As African leaders conferred with U.S. officials on how to end the wildlife trafficking crisis at yesterday’s U.S.-Africa Leaders Summit, New Jersey Governor Christie signed legislation that will crack down on the state’s ivory trade and help end the skyrocketing poaching levels, which led to the deaths of more than 30,000 elephants in 2012.
Sponsored by Senators Lesniak and Bateman and Assembly members Mukherji and Jasey, the bipartisan bill (A.3128/S.2012), which overwhelmingly passed the New Jersey Assembly and Senate in June, prohibits individuals from importing, selling, bartering, purchasing, or possessing with intent to sell any ivory or rhinoceros horn products, with exemptions for certain educational items.
The bill also helps protect endangered wildlife by creating strict financial penalties for those caught dealing in illegal wildlife, making a first offense punishable by fine of $1,000 or double the value of the product, whichever is greater, and a second offense punishable by a fine of $5,000 or double the value of the product, whichever is greater. The bill also requires that, once convicted, the wildlife trafficker forfeit the wildlife products in his or her possession to the state for disposal via destruction or donation to an educational institution.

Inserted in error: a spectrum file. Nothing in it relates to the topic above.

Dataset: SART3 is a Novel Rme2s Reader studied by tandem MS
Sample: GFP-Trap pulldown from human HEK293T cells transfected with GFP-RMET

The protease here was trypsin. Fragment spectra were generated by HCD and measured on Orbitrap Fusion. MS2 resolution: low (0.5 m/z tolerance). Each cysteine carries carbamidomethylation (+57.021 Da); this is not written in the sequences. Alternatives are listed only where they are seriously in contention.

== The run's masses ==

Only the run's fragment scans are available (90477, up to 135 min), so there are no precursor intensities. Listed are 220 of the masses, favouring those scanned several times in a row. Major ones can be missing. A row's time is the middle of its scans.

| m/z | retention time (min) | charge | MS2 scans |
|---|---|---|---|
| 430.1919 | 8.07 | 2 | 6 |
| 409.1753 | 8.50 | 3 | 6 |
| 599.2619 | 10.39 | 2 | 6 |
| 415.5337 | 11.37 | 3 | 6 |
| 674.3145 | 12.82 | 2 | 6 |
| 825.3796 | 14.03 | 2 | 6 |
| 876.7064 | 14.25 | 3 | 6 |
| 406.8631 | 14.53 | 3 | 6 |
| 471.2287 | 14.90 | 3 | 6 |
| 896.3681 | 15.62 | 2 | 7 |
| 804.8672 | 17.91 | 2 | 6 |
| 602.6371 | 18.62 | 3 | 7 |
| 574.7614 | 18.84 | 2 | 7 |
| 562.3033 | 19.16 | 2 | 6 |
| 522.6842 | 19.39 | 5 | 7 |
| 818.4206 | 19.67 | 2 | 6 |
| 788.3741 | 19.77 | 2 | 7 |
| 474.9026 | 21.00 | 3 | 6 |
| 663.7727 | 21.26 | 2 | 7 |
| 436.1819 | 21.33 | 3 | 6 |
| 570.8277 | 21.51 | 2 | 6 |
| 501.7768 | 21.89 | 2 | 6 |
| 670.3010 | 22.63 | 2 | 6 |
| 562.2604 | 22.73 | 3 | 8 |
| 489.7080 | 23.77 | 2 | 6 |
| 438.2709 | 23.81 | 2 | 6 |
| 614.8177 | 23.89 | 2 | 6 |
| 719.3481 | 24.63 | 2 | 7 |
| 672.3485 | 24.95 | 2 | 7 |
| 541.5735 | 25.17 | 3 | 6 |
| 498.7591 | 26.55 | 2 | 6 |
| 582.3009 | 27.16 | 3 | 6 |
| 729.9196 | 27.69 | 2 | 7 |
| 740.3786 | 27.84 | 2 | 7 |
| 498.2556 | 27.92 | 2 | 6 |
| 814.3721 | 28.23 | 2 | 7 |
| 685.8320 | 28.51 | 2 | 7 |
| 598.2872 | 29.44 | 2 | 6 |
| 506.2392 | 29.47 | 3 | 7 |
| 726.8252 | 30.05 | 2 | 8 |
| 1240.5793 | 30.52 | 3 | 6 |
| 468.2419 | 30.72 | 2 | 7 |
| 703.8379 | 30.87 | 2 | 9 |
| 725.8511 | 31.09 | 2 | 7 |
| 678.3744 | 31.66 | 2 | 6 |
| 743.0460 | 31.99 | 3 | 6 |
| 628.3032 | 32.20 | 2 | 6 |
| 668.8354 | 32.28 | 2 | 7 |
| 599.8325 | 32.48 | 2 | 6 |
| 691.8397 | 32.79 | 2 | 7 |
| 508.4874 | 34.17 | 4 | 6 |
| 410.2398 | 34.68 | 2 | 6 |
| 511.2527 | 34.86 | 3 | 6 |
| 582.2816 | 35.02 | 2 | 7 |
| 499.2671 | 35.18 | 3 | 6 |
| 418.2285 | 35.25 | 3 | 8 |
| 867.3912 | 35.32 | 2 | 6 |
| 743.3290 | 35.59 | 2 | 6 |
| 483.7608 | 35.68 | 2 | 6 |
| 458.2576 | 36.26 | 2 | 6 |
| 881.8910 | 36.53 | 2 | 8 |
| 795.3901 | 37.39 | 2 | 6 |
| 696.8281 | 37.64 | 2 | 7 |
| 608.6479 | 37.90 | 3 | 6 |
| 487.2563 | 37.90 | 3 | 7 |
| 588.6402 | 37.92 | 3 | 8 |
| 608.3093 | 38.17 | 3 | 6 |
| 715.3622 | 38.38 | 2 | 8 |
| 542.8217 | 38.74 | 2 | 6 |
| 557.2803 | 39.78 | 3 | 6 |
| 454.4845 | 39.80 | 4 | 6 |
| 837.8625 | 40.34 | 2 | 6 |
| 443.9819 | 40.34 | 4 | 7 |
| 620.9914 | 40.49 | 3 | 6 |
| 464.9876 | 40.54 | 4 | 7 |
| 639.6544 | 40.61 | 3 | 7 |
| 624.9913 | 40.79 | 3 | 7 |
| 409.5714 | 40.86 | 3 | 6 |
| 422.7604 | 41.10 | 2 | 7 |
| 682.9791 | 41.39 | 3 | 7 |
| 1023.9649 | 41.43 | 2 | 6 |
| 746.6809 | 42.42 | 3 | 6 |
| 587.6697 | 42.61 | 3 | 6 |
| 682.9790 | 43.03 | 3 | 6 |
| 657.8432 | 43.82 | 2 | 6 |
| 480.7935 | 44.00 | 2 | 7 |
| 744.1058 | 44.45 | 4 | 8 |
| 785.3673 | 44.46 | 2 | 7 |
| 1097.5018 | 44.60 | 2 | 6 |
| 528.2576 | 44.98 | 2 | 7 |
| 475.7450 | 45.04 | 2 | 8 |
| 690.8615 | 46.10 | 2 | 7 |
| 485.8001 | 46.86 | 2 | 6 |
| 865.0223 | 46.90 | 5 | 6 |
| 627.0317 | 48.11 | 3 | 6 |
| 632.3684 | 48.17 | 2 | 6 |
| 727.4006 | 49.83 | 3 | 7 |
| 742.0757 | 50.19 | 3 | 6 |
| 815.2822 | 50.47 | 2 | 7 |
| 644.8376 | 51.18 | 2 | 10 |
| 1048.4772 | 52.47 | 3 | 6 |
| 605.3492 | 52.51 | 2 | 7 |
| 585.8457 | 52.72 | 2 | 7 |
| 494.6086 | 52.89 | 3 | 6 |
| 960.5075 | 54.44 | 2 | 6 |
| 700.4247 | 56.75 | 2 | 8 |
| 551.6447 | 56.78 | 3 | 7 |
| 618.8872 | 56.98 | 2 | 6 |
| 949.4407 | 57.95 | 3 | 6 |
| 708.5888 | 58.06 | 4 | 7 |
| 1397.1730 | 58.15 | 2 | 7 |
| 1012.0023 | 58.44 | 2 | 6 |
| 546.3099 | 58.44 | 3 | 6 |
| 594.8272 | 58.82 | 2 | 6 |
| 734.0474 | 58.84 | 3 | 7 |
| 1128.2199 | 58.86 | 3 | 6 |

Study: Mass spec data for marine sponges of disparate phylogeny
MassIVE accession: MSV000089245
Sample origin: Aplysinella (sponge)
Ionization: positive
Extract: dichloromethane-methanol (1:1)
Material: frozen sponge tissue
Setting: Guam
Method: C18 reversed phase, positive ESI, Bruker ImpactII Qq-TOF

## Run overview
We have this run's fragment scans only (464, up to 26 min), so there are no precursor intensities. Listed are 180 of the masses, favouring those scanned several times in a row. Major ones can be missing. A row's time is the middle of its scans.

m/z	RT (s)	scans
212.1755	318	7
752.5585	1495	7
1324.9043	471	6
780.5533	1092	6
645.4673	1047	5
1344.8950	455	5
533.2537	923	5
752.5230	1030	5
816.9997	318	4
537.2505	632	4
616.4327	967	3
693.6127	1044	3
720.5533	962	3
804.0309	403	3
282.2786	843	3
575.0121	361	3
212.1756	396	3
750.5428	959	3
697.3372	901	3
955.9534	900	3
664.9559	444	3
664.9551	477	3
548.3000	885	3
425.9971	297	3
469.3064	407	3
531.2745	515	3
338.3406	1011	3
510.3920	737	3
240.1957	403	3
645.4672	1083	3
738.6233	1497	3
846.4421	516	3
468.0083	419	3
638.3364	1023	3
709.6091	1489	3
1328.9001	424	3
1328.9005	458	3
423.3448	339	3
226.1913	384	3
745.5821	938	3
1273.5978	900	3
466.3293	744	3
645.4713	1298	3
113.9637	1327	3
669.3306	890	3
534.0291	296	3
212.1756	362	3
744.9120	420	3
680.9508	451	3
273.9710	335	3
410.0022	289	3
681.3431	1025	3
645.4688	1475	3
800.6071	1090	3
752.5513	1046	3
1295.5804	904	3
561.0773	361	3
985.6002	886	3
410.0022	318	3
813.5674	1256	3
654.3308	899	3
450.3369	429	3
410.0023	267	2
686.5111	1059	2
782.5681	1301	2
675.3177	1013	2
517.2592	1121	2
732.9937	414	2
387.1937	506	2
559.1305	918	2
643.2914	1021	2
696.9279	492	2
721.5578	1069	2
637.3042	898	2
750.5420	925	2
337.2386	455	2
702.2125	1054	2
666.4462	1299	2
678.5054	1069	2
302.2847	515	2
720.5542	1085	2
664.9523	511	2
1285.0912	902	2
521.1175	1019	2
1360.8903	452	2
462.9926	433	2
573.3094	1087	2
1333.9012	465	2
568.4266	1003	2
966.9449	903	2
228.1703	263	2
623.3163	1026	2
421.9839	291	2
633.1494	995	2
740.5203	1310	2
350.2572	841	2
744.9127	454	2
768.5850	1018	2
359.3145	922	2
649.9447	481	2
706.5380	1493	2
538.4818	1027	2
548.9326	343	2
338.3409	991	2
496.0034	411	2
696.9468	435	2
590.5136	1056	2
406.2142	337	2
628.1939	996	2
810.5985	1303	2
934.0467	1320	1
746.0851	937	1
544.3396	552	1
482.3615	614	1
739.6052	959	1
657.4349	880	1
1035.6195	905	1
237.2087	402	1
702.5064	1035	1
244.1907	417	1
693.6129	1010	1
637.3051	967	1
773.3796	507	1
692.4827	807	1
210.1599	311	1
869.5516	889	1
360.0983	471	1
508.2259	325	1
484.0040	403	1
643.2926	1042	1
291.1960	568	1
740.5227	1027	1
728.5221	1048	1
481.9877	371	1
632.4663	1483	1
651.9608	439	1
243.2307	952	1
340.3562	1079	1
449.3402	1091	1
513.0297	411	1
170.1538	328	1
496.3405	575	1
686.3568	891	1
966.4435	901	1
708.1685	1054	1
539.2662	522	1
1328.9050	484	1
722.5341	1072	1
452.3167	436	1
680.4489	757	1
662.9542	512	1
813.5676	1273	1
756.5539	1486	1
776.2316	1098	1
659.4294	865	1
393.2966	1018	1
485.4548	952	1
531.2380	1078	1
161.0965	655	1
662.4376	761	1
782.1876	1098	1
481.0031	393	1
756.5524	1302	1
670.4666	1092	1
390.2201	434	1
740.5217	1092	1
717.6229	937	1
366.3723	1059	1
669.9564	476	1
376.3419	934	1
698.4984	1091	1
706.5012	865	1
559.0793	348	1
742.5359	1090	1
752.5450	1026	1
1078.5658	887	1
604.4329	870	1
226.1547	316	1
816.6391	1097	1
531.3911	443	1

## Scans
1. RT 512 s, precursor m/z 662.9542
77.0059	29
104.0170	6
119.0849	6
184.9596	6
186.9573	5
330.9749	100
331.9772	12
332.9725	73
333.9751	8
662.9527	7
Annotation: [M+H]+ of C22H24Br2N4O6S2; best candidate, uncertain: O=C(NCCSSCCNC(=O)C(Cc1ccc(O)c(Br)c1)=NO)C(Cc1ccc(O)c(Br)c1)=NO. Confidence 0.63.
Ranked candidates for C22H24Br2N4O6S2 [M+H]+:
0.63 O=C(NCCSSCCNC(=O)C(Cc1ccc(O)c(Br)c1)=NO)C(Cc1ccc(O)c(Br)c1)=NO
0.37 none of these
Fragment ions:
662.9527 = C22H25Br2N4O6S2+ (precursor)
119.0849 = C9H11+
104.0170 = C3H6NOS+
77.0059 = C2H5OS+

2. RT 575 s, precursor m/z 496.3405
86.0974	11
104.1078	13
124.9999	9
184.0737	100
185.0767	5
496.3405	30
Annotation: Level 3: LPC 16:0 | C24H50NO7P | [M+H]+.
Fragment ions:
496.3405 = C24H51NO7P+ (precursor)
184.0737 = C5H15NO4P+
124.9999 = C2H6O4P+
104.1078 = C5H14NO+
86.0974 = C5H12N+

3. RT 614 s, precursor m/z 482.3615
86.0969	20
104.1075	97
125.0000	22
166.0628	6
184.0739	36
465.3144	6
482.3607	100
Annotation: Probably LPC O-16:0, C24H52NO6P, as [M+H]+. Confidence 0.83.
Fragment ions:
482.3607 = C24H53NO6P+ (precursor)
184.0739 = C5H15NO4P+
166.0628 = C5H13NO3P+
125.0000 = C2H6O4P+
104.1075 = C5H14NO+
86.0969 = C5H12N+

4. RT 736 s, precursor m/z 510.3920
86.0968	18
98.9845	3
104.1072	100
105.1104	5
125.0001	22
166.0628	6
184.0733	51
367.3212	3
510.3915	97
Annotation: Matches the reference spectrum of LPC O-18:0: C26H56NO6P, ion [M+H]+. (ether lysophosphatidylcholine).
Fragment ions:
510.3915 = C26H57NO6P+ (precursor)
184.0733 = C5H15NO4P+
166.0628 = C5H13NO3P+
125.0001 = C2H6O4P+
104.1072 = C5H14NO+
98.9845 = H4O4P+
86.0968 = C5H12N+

This is great news for elephants, New Jersey, and the U.S. as a whole as we attempt to bring an end to the poaching crisis and our country’s role in that. State efforts such as the legislation in New Jersey and the hopefully soon-to-be-signed legislation in New York are also the perfect complement to federal efforts to strengthen U.S. ivory laws.
As I was reminded on a recent trip to South Africa, where I took the photo above, elephants are simply incredible creatures. Words just can’t describe how amazing it is to watch them eat, play, fight, and nurse their young. They need all the help they can get and New Jersey has shown the country that it’s on board – hopefully the rest of the states will listen!